Public Release:  Jekyll-Hyde microRNA binding variant linked to improved outcome in early-stage colorectal cancer

American Association for Cancer Research

PHILADELPHIA -- A variant site linked to poor outcome in advanced colorectal cancer has now been found to predict improved prognosis in early stages of cancer, according to research presented at the American Association for Cancer Research special conference on Colorectal Cancer: Biology to Therapy, held Oct. 27-30, 2010.

Researchers said they don't know why this variant site, a microRNA binding site that should allow appropriate regulation of the KRAS gene, exhibited a Dr. Jekyll and Mr. Hyde duality. Further study could show that patients with this miRNA variant might benefit from therapy early-on to forestall aggressive tumor behavior.

"Our results suggested that patients with this variant have a good prognosis, but only in early stages. We need to make sure we identify them in an early stage before the cancer progresses," said lead researcher Kim M. Smits, Ph.D., a molecular biologist and epidemiologist in the GROW-School for Oncology and Developmental Biology at Maastricht University Medical Center, in the Netherlands.

The binding site responds to a molecule that belongs to the lethal-7 (let-7) family of microRNAs that has been linked to control the KRAS gene, which, if unregulated or mutated, can lead to growth of colorectal cancers. But the "G" variant at this site has been shown to lead to poorly regulated KRAS because it does not allow appropriate binding of let-7 to the gene, thus leading to increased KRAS expression. The G variant has previously been associated with an increased risk of lung cancer in moderate smokers, increased risk of ovarian cancer, reduced survival among patients with oral cancers and reduced survival in late-stage colorectal cancer independent of KRAS mutations.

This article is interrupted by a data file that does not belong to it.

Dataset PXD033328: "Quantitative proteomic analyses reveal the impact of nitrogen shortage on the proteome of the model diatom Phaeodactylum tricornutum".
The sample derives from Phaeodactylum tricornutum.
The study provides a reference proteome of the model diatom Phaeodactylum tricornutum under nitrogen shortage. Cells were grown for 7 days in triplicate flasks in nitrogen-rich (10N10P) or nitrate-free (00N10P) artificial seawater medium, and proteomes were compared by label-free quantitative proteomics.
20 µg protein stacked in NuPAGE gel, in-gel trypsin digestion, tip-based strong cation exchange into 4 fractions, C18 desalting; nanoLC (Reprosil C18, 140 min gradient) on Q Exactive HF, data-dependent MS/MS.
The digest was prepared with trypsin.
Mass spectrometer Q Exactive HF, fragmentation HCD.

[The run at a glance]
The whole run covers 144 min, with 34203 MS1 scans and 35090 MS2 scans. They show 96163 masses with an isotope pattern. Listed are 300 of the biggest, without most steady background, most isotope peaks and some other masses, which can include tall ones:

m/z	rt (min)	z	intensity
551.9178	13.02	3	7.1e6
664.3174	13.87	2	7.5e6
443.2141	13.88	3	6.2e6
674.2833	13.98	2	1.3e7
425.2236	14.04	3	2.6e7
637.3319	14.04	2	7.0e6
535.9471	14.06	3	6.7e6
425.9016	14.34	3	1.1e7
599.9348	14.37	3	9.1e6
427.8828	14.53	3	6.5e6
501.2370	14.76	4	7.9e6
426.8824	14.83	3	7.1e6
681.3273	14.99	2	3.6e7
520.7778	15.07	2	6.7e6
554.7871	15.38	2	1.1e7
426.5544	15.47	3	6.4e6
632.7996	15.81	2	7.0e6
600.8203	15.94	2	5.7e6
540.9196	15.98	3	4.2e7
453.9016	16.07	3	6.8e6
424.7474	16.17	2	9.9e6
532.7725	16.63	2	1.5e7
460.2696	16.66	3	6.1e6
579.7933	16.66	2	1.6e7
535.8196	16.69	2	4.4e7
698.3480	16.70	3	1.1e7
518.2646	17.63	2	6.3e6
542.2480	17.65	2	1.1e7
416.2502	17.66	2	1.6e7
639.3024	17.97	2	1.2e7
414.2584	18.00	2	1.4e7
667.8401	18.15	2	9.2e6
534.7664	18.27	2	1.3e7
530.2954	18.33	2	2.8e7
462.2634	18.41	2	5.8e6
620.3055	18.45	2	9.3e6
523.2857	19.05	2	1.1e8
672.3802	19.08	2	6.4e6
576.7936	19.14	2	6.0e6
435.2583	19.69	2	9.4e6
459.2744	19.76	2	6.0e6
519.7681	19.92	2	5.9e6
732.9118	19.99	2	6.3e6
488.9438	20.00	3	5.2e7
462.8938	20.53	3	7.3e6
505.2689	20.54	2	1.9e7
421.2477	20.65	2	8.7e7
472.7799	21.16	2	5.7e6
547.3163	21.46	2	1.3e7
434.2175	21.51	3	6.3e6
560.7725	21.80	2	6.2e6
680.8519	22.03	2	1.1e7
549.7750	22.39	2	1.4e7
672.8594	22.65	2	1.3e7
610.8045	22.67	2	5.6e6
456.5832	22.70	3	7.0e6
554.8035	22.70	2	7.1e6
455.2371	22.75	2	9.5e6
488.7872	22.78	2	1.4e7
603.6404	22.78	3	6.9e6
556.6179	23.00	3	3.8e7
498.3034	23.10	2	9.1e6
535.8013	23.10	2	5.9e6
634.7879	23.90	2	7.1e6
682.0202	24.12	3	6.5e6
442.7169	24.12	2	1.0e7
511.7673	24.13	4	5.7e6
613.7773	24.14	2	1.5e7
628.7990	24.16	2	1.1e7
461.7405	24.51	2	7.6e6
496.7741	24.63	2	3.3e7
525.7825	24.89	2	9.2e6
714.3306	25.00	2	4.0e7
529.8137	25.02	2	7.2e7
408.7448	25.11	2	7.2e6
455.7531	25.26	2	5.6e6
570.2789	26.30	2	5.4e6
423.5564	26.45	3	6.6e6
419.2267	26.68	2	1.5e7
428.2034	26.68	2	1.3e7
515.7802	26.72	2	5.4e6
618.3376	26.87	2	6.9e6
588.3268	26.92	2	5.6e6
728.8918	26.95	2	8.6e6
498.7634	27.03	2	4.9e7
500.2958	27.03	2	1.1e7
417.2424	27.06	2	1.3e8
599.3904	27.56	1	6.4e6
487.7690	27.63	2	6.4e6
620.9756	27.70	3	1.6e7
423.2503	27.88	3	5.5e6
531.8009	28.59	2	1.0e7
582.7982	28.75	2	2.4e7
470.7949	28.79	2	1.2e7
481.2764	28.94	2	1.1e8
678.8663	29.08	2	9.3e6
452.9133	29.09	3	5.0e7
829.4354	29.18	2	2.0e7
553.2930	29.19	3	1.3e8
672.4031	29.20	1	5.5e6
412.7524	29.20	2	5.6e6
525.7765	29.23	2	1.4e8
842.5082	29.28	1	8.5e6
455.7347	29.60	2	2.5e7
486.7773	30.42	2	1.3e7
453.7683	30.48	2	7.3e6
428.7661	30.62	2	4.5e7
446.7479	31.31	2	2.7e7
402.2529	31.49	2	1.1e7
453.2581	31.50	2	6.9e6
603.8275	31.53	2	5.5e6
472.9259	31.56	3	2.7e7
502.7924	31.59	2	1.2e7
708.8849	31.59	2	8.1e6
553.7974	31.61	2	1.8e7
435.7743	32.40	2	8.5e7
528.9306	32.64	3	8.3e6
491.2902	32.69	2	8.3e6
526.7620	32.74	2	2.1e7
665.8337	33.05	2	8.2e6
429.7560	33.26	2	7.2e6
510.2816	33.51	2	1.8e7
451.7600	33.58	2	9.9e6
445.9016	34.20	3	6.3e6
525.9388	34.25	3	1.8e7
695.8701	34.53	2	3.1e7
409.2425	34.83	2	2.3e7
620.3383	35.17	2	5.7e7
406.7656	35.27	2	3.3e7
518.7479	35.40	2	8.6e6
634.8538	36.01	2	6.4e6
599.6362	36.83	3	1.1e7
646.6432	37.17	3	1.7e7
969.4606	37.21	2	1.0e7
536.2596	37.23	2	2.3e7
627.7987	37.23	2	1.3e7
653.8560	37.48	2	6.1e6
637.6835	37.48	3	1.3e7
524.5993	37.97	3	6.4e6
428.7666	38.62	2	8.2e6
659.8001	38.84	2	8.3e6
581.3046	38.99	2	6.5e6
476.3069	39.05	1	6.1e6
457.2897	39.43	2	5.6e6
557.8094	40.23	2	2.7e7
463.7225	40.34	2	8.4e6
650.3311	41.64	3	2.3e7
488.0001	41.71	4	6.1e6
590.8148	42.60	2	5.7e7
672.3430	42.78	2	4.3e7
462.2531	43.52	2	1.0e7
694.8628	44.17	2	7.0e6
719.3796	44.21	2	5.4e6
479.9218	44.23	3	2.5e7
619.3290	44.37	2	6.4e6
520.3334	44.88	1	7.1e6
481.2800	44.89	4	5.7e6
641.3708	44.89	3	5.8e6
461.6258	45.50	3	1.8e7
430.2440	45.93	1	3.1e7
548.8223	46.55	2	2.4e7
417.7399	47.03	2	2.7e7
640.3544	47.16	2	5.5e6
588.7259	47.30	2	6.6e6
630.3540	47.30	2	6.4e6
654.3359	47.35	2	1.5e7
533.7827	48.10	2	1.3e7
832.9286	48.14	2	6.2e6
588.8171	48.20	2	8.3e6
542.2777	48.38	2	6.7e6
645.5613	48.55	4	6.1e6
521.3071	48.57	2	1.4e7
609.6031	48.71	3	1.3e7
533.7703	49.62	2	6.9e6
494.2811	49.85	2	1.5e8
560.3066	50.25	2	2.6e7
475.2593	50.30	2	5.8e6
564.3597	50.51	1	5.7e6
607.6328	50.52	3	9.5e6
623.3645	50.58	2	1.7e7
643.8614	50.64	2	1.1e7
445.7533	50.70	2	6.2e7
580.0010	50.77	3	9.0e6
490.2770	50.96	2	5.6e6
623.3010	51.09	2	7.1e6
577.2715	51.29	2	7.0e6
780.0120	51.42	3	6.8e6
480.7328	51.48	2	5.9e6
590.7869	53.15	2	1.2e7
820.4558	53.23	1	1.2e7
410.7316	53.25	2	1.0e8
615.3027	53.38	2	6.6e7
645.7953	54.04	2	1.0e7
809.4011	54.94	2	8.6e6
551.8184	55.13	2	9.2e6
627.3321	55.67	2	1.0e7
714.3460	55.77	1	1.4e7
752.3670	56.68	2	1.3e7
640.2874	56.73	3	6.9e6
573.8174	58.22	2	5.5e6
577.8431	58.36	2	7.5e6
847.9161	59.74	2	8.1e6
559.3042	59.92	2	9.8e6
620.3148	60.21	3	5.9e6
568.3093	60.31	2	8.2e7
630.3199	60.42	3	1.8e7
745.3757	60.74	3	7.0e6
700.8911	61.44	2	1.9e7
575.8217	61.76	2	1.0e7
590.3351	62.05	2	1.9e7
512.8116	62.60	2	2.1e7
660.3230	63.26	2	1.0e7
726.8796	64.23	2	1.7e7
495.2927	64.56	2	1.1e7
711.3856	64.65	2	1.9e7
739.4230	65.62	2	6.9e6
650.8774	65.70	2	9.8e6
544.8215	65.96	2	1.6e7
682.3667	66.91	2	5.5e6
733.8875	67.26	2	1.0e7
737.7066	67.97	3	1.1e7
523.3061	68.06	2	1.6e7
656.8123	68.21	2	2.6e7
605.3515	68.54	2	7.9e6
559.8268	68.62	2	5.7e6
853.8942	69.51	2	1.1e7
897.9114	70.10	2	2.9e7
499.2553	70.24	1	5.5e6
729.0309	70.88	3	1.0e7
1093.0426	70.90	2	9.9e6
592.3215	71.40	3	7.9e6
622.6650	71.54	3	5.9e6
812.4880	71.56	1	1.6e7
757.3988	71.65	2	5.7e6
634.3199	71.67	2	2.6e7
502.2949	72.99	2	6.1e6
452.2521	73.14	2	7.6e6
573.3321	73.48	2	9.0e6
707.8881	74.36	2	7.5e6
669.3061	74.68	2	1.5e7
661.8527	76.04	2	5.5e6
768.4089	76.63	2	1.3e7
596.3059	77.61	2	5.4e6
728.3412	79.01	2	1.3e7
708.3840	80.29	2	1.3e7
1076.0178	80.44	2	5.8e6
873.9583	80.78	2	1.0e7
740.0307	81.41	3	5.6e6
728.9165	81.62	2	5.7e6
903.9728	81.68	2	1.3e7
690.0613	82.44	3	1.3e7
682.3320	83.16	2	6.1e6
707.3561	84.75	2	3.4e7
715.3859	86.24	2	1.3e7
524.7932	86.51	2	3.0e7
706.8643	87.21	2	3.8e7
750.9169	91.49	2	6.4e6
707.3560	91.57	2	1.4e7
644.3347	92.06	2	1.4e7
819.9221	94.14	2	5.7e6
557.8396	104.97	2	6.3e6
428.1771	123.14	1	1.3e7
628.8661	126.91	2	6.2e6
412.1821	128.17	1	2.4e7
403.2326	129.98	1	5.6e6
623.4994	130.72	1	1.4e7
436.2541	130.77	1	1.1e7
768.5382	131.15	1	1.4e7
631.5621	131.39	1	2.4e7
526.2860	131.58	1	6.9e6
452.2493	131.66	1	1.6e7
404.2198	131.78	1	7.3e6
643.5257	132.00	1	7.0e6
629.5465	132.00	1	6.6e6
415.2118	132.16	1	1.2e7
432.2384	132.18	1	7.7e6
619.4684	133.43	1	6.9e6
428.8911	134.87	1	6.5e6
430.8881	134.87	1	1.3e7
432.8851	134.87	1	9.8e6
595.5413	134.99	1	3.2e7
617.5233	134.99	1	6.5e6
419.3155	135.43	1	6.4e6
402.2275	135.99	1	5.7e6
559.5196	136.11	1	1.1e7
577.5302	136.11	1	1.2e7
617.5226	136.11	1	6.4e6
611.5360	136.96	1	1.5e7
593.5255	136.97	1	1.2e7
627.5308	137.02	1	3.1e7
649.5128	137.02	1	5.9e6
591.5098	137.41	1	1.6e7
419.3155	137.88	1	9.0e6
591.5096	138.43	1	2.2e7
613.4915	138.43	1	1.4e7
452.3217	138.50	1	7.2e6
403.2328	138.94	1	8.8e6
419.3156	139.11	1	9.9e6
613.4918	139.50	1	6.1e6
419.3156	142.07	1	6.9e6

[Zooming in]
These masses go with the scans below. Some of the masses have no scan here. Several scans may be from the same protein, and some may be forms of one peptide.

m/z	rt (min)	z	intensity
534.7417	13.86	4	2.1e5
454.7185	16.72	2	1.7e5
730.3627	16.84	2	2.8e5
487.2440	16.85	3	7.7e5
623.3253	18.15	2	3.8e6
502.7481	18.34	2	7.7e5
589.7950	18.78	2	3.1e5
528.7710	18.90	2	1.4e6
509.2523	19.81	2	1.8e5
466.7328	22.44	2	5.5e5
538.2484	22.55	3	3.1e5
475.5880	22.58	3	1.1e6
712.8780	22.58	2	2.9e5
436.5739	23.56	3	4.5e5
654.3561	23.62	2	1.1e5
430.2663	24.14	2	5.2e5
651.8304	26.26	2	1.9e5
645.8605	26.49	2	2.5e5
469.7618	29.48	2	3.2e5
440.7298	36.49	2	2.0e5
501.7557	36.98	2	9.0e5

In this study, the researchers evaluated the effect the G variant had on early-stage colorectal cancer compared to the more common "wild type" T variant.

Researchers examined preserved tissue from 409 early-stage colorectal cancer patients who were part of the Netherlands Cohort Study from 1989 to 1994. Median survival was 7.6 years, but patients with the G variant had a 54 percent improved survival compared to patients with T variant. This survival benefit was enhanced if KRAS mutations were taken into account, Smits said.

"None of the patients with a KRAS mutation and the T variant died," she said.

In later stages of the cancer, this survival advantage was reversed, which Smits said was unexpected.

"You would intuitively think that the G variant would be associated with a poorer prognosis, as it is in late-stage colorectal cancer, but that is not the case," said Smits.

Smits believes that in patients with the G variant, "KRAS control has been taken over by another, still unidentified pathway. These patients may be born with reduced KRAS control and I think the body has taken action on this, and another pathway controlling KRAS is overexpressed or activated to compensate for the imbalance."

"This would explain why these patients have a good prognosis, even if KRAS has an activating mutation -- KRAS is controlled by another pathway," she said. "In late-stage patients, this alternative pathway might be impaired, thereby losing KRAS control."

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